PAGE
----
In principle, the company must appoint representatives. These representatives should either be the registered representatives according to the commercial or business register, or employees with appropriate powers of attorney signed by the registered representatives. In any case, the persons must be personally identified with our RA-App. In Switzerland, only companies registered in the UID Register can order seals. With the seal, the SSL access certificate between the signature application at the customer and Swisscom serves as authentication of the company. The access certificate must therefore be handed over by the representative of the organisation. With the advanced seal, simple delivery is sufficient; with the qualified seal, a joint handover ceremony takes place at which the access certificate is jointly generated. The private key must be stored on a cryptodevice (FIPS 140-2 level 2 minimum).
In principle, Swisscom has unlimited liability under the law for the incorrect issue of qualified certificates. In the case of advanced certificates, this liability can be limited. Swisscom is also compulsory insured for this purpose. In the event of errors in the signature application (e.g. the exchange of a hash of a document) or errors in identification by third party registries, Swisscom in turn will hold these third parties liable. In order to avoid the risks of liability, high demands are placed on the issuance and contract process and the possibility of auditing the third parties involved is generally required.
Swiss legislation, i.e. the Swiss Federal Electronic Signature Act (ZertES/SCSE), provides the requirements organizations have to fulfill in order to be recognized as a certification service. The accredited accreditation body for the accreditation of Swisscom as a certification service in Switzerland is KPMG (Accreditation No. SCESm 0071). It issues a conformity assessment certificate (available at www.swisscom.com/signing-service). The Swiss Accreditation Service SAS maintains a list of accredited certification services: Link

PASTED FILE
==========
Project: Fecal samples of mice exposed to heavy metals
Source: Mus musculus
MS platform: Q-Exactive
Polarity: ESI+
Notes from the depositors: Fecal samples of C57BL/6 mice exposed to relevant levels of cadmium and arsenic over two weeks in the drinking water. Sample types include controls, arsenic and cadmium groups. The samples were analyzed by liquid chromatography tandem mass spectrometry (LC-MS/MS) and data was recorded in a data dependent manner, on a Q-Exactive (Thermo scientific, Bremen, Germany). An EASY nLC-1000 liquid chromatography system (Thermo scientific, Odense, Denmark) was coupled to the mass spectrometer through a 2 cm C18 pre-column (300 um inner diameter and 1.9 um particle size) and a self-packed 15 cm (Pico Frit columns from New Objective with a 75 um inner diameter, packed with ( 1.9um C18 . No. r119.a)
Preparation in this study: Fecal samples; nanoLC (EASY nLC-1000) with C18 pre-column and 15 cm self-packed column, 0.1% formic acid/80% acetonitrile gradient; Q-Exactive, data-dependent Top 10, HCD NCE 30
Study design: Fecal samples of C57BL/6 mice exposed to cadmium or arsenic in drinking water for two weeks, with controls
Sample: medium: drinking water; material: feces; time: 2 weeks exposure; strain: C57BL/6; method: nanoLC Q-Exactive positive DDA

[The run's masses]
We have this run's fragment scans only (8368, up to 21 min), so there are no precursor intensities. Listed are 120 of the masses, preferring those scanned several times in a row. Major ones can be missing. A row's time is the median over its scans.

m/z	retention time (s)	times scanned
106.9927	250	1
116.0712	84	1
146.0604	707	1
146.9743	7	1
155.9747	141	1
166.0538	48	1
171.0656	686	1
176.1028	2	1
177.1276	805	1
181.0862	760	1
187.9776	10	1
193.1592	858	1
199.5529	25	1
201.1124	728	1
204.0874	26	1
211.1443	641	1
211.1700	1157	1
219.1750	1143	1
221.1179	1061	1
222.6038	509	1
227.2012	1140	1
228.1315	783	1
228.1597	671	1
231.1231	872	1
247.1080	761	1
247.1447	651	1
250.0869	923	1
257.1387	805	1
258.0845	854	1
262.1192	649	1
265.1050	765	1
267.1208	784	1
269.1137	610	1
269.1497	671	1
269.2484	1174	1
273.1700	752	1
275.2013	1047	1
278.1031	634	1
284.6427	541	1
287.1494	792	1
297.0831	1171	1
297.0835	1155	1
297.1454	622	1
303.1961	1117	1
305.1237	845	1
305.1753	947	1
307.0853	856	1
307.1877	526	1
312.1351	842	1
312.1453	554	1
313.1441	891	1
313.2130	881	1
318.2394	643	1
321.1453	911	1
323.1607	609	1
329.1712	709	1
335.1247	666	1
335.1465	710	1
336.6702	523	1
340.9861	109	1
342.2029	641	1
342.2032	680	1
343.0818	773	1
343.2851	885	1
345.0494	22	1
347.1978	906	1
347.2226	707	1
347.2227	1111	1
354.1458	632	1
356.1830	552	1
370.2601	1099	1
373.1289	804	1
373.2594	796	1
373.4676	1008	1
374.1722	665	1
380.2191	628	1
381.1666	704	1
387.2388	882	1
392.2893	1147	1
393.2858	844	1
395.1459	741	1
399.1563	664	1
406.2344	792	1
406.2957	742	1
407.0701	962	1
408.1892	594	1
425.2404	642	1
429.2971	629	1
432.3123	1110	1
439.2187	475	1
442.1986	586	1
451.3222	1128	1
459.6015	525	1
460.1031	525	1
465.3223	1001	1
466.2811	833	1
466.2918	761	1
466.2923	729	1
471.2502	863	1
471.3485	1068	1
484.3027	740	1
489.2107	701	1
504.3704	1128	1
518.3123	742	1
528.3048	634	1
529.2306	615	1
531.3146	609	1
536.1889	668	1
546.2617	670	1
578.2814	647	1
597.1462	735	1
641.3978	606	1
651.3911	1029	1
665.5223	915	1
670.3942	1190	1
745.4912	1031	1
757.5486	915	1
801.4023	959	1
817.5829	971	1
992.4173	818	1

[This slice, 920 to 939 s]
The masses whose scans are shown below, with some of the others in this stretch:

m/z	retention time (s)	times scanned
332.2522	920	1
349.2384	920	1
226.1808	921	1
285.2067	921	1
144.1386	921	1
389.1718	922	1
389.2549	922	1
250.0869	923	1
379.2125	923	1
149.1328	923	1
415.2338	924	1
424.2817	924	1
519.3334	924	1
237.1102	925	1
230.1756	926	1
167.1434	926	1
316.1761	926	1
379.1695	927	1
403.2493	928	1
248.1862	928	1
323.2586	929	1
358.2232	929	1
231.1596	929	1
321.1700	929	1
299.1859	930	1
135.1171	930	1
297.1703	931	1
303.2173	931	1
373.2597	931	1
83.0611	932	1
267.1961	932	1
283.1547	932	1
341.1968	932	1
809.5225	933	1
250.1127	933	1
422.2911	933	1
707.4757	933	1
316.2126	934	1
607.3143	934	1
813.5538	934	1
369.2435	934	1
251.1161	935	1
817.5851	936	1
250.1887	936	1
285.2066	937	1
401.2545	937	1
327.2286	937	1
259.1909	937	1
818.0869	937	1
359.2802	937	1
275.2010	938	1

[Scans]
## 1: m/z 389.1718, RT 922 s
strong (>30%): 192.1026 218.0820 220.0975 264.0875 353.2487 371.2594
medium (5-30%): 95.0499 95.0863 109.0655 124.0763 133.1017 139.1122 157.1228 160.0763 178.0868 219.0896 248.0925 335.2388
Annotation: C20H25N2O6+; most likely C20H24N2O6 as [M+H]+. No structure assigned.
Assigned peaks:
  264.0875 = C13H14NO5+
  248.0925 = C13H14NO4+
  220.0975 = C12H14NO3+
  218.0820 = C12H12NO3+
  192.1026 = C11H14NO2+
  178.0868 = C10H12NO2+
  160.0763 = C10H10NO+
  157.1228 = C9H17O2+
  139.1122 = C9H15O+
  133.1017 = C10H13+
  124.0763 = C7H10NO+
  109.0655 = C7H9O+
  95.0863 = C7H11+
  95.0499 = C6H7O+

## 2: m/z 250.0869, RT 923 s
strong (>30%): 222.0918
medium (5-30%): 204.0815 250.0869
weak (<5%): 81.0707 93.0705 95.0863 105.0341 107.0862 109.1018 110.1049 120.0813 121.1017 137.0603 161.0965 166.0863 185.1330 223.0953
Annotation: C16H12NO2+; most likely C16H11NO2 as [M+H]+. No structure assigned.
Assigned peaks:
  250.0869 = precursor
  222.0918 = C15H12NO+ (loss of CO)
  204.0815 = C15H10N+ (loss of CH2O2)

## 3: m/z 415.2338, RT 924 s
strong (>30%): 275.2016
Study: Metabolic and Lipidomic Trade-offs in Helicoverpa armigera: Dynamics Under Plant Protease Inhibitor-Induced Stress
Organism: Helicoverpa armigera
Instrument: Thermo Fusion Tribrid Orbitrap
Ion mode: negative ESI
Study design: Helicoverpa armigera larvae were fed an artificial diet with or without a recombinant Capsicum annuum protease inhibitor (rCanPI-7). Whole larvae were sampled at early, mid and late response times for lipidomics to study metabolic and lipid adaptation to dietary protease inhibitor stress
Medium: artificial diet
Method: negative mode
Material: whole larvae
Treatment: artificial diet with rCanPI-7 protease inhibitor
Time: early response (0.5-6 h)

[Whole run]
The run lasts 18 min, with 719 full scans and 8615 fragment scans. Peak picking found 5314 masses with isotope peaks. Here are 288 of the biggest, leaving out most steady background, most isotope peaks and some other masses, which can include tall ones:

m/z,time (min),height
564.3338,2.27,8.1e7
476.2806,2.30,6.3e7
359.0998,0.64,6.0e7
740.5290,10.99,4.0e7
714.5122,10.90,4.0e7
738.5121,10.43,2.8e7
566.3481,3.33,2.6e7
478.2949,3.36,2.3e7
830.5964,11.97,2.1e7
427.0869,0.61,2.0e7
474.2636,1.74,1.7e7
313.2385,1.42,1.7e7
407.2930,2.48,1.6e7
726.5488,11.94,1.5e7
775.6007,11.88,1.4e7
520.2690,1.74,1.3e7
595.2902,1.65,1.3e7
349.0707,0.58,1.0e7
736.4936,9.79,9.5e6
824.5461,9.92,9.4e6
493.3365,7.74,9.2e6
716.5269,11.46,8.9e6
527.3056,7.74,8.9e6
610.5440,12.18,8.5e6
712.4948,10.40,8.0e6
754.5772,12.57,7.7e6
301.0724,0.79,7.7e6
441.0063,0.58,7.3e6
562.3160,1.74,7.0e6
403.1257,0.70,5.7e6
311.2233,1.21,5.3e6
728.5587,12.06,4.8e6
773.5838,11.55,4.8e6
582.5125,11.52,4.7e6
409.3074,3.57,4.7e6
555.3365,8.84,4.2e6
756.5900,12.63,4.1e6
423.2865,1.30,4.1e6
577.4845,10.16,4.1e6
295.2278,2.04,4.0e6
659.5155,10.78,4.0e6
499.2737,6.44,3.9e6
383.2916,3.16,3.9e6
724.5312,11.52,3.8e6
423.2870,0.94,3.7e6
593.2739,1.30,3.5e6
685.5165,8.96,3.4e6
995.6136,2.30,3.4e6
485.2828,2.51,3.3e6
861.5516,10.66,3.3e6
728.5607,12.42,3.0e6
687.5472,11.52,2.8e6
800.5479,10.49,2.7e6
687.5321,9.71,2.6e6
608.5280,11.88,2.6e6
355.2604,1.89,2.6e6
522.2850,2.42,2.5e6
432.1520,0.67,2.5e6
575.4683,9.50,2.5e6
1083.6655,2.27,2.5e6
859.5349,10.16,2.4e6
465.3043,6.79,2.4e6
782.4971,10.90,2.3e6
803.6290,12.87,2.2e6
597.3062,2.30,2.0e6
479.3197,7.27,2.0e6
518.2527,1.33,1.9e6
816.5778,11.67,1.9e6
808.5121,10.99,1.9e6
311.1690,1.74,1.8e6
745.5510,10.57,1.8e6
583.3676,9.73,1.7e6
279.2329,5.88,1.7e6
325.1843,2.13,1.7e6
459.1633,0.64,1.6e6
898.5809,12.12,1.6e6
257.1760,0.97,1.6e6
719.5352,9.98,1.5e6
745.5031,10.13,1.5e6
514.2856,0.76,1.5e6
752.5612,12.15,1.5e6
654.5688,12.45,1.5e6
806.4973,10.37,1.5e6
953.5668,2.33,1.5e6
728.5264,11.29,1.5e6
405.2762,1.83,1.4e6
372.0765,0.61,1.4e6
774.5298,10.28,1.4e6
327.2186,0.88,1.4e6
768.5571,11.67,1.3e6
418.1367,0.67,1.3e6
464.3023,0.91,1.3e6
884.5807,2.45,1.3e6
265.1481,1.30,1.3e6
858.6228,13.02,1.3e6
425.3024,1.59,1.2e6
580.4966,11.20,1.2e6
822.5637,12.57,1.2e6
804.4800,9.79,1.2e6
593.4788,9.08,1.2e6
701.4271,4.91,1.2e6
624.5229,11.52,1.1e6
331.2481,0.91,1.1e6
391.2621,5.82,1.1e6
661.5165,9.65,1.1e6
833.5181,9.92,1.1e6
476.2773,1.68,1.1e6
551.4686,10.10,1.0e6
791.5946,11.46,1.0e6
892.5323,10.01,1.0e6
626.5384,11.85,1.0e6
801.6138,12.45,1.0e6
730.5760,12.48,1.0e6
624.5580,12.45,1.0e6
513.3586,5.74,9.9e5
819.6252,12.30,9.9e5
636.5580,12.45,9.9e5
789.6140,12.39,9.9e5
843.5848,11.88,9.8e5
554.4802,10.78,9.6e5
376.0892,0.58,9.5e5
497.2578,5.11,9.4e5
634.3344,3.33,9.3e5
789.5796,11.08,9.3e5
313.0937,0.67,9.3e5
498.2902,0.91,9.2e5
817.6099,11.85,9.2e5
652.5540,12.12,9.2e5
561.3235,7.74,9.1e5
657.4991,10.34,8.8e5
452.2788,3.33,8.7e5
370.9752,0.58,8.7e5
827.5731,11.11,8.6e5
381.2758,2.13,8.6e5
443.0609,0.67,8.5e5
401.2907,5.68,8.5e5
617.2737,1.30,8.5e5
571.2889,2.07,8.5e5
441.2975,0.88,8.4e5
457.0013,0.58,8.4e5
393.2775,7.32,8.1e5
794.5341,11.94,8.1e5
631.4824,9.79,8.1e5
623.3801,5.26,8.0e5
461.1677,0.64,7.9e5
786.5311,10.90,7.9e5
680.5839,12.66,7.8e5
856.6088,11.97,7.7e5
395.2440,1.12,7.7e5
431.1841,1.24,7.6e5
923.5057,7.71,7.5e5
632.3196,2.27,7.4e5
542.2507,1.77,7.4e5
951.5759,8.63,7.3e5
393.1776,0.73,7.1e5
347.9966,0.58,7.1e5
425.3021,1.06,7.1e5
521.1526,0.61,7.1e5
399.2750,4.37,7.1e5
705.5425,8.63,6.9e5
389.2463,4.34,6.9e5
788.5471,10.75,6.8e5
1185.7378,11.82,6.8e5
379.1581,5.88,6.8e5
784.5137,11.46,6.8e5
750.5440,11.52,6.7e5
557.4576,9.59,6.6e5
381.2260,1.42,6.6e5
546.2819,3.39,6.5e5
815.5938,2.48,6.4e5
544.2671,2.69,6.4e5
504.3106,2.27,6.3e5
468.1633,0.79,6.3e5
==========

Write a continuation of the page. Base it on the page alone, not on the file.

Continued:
With the entry into force of the Regulation on Electronic Identification and Trust Services for Electronic Transactions in the Internal Market of the European Union (eIDAS), the basis has been created for legally valid electronic communication and secure electronic identification throughout Europe. With the help of trust services such as electronic signatures, seals, time stamps, delivery services and certificates for authentication, companies, administrations and private individuals can exchange digital documents such as offers, orders, contracts etc. within the European Union on a uniform legal basis. Thus, the new EU regulation replaces the national signature law and signature regulations.